Preschool to Prison Pipeline
As a MomsRising volunteer for many years, I've advocated for making early learning available to every kid in our country, and for funding HeadStart to do this important work. You, too, can get involved in this important advocacy, by clicking here to sign a petition to fully fund HeadStart. Unfortunately, I’ve also seen in my own community this year that without good policy, appropriate avenues for feedback, and culturally competent staff, HeadStart programs can struggle to provide effective early learning services for Black, Indigenous and People of Color (BIPOC) families. But I've also learned that as a white mom, I have the power to do something about it.
In January of this year, a white mom called the police to report an “assault” against her white child by a Black child at the HeadStart preschool program both children attended, after the preschool sent home an “Ouch Report” indicating that her child had been scratched by the other child at school. Subsequently, a police officer showed up at the HeadStart preschool, asked to interview the Black child, and when the child wasn't at school, the officer was provided with the Black family's contact information by HeadStart staff. He called and left a message for the Black family requesting a call back to “sort this out.”
In part because of my work with MomsRising, I know that the school-to-prison pipeline puts BIPOC kids in the justice system for school discipline issues at an alarming rate, and that it can begin as early as preschool. I and other community members met with the local chief of police to express our concern about the police response, and with leadership at Southern Oregon HeadStart to express our concern about their role in providing confidential contact information to a police officer when they were not required to do so.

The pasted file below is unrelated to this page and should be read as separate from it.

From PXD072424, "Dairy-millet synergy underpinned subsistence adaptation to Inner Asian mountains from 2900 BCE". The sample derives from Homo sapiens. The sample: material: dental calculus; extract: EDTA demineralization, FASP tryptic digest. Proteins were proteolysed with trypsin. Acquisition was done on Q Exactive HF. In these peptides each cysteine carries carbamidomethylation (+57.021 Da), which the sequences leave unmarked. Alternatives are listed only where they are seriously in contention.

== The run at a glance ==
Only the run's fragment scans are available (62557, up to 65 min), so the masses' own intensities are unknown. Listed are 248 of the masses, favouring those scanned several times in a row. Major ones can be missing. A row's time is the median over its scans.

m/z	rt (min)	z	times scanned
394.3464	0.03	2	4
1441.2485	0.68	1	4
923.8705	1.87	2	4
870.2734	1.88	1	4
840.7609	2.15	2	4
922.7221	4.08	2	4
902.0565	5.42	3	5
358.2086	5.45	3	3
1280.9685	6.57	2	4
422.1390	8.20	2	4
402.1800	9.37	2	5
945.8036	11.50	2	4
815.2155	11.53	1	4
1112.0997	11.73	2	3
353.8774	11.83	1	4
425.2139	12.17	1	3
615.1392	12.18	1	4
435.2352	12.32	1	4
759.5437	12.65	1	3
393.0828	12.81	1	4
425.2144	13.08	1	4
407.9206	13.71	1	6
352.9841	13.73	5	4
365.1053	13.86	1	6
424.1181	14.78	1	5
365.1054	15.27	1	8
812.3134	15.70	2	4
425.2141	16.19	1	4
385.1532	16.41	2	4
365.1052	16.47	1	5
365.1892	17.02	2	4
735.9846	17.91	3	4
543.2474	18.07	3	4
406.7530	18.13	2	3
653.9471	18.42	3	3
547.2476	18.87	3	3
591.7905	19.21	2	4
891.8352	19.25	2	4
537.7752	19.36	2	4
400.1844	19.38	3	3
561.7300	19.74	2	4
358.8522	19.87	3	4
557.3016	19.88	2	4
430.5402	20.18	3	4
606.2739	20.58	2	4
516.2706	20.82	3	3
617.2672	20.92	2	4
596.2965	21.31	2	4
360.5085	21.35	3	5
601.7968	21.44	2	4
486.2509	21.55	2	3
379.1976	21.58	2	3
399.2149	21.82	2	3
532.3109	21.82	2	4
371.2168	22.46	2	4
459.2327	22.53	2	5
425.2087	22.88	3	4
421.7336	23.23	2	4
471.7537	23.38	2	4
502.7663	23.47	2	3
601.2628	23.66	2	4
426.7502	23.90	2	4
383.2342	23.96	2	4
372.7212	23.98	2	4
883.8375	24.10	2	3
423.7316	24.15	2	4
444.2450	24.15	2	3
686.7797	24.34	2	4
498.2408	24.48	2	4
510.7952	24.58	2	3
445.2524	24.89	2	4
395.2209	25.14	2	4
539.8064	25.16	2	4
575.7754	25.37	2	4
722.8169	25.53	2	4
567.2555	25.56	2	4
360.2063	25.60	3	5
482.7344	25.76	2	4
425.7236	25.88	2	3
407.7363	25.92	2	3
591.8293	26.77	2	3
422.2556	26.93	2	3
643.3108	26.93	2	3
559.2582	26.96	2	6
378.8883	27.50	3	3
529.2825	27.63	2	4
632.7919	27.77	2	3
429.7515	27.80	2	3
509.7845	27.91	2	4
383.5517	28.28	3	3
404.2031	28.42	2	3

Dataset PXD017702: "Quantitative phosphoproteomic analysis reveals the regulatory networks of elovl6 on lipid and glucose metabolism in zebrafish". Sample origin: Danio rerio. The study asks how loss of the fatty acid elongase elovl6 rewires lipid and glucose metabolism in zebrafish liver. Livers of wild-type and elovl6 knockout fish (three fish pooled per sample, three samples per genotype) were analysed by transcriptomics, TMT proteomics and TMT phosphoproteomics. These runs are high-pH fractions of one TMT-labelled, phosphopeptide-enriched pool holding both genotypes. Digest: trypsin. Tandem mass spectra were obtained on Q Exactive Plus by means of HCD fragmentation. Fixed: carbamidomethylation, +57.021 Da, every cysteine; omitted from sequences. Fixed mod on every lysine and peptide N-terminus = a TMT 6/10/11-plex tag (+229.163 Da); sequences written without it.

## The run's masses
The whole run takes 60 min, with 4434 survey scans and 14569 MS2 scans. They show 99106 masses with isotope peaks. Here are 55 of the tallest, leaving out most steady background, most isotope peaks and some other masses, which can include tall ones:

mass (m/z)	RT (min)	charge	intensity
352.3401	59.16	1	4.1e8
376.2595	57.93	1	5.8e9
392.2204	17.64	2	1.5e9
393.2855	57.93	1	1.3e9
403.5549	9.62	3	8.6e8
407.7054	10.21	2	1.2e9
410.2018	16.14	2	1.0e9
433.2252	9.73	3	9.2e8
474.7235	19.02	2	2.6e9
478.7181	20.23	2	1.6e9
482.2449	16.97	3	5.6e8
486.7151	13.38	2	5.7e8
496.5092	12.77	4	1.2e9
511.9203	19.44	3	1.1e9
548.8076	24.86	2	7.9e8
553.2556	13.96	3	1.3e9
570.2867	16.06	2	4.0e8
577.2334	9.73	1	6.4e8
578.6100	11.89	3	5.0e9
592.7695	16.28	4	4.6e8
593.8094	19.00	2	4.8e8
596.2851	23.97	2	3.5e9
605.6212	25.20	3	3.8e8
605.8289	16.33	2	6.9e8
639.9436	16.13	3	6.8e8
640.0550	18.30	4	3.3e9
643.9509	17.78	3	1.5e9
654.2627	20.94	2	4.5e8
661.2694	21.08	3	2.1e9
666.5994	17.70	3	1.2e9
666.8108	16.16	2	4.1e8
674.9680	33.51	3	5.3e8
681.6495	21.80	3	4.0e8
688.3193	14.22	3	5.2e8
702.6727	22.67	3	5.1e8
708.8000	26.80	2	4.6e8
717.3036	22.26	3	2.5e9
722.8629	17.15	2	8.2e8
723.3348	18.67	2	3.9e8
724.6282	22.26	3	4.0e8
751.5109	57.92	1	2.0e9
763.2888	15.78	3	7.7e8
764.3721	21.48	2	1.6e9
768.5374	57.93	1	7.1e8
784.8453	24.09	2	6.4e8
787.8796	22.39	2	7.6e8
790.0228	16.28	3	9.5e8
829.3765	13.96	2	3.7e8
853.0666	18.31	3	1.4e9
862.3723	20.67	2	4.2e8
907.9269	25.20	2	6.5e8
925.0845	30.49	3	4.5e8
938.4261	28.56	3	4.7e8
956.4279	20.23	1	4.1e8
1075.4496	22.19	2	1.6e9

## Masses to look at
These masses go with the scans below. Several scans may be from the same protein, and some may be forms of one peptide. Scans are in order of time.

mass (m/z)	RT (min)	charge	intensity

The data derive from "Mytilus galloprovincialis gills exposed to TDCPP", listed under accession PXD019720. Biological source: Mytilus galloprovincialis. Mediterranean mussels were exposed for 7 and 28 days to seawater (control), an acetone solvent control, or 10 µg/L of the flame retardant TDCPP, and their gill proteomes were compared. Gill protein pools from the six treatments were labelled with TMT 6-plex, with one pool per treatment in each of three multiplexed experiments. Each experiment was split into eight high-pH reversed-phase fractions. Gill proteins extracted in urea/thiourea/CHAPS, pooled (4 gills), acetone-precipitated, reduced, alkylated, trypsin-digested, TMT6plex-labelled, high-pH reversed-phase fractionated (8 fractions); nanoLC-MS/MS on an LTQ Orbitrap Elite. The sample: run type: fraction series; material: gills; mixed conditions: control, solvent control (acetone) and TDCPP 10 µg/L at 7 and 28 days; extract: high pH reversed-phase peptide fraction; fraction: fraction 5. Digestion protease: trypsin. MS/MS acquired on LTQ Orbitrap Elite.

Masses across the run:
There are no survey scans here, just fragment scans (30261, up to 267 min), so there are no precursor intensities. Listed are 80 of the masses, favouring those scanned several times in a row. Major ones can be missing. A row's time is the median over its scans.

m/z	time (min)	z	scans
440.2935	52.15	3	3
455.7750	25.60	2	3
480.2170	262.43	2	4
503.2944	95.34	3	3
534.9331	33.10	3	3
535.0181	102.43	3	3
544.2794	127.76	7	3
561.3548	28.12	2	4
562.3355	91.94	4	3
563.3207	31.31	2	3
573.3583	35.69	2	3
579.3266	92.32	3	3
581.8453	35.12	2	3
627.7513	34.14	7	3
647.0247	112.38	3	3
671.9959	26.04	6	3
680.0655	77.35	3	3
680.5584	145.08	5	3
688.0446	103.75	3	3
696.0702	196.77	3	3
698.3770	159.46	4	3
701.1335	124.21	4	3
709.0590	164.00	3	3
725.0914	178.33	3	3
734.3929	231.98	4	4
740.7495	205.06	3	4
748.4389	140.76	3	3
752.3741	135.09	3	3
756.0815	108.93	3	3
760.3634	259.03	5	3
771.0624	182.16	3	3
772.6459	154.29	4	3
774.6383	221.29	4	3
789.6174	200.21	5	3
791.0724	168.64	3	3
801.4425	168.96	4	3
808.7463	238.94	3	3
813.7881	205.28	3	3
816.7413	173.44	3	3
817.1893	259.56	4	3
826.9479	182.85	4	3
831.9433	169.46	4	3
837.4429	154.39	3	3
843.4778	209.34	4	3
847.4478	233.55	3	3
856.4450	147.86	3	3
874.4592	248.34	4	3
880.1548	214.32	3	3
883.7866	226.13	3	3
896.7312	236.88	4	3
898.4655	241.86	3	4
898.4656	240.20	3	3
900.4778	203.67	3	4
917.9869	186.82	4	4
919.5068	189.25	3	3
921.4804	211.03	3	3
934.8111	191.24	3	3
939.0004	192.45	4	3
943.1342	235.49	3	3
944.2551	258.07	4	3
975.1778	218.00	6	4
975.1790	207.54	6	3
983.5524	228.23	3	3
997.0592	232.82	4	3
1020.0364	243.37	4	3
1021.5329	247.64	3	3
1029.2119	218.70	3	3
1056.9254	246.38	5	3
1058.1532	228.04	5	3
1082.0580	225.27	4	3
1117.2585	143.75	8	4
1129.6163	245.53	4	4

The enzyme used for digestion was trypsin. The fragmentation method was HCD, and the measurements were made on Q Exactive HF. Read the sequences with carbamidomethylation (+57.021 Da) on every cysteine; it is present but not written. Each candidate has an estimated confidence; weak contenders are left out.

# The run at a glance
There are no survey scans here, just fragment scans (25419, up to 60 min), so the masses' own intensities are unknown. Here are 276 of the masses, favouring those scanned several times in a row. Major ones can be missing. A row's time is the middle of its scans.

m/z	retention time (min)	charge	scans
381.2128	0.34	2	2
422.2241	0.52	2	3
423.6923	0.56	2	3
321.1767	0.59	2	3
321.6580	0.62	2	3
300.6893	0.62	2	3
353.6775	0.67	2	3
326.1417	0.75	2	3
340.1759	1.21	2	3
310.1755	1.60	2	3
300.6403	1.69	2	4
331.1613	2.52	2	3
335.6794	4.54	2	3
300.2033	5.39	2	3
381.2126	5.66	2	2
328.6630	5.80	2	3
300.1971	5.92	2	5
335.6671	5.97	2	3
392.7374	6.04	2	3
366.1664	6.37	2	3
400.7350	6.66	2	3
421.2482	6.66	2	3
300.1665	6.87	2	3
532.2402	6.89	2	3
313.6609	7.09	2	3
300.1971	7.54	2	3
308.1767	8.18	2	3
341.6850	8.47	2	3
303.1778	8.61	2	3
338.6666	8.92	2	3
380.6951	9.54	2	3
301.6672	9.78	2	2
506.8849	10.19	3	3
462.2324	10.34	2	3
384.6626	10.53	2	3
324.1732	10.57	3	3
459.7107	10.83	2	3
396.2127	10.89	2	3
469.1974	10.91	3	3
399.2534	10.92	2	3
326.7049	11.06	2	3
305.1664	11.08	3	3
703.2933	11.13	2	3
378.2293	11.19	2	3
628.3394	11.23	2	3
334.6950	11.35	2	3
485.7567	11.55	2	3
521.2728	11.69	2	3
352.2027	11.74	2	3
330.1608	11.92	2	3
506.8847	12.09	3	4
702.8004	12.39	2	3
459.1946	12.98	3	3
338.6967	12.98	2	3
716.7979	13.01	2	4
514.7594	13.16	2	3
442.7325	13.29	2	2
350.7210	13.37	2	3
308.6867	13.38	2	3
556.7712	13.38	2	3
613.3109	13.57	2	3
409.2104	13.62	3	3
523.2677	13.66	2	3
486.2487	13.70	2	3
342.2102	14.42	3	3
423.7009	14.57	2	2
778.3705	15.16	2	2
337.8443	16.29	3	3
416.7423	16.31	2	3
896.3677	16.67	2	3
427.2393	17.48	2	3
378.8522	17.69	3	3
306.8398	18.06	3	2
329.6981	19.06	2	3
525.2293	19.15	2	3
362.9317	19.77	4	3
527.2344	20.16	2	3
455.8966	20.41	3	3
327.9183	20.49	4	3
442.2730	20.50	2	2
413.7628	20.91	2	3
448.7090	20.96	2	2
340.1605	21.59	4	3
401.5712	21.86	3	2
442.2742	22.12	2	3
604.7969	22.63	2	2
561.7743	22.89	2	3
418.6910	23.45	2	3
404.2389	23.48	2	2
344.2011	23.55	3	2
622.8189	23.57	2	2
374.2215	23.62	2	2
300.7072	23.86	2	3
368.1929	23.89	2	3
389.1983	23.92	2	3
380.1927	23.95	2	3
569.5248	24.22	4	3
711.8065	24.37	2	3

To my surprise, the police department has seemed to be more willing than HeadStart to acknowledge that they made an error, and use that error as an opportunity to learn to do better.
The police chief told us that the officer who responded acted inappropriately. Once he understood that the child had not been assaulted after speaking to the child's mother and seeing the child's scratch in person, he should have gone no further, neither asking to speak with the child who caused the scratch, nor requesting the family’s contact information and contacting them. The chief told us that he had a corrective conversation with the officer in question AND brought the case to the regular meeting of all patrol officers, letting them know that the officer had responded inappropriately, and that he expected a different response from them should they encounter a similar situation in the future. During our meeting, he agreed to reach out to the affected family and explain that a mistake had been made, what he's doing to correct it, and even potentially offer an apology. He also agreed to let HeadStart leadership know that unless a crime has been committed, they are under no obligation to release confidential information to his department.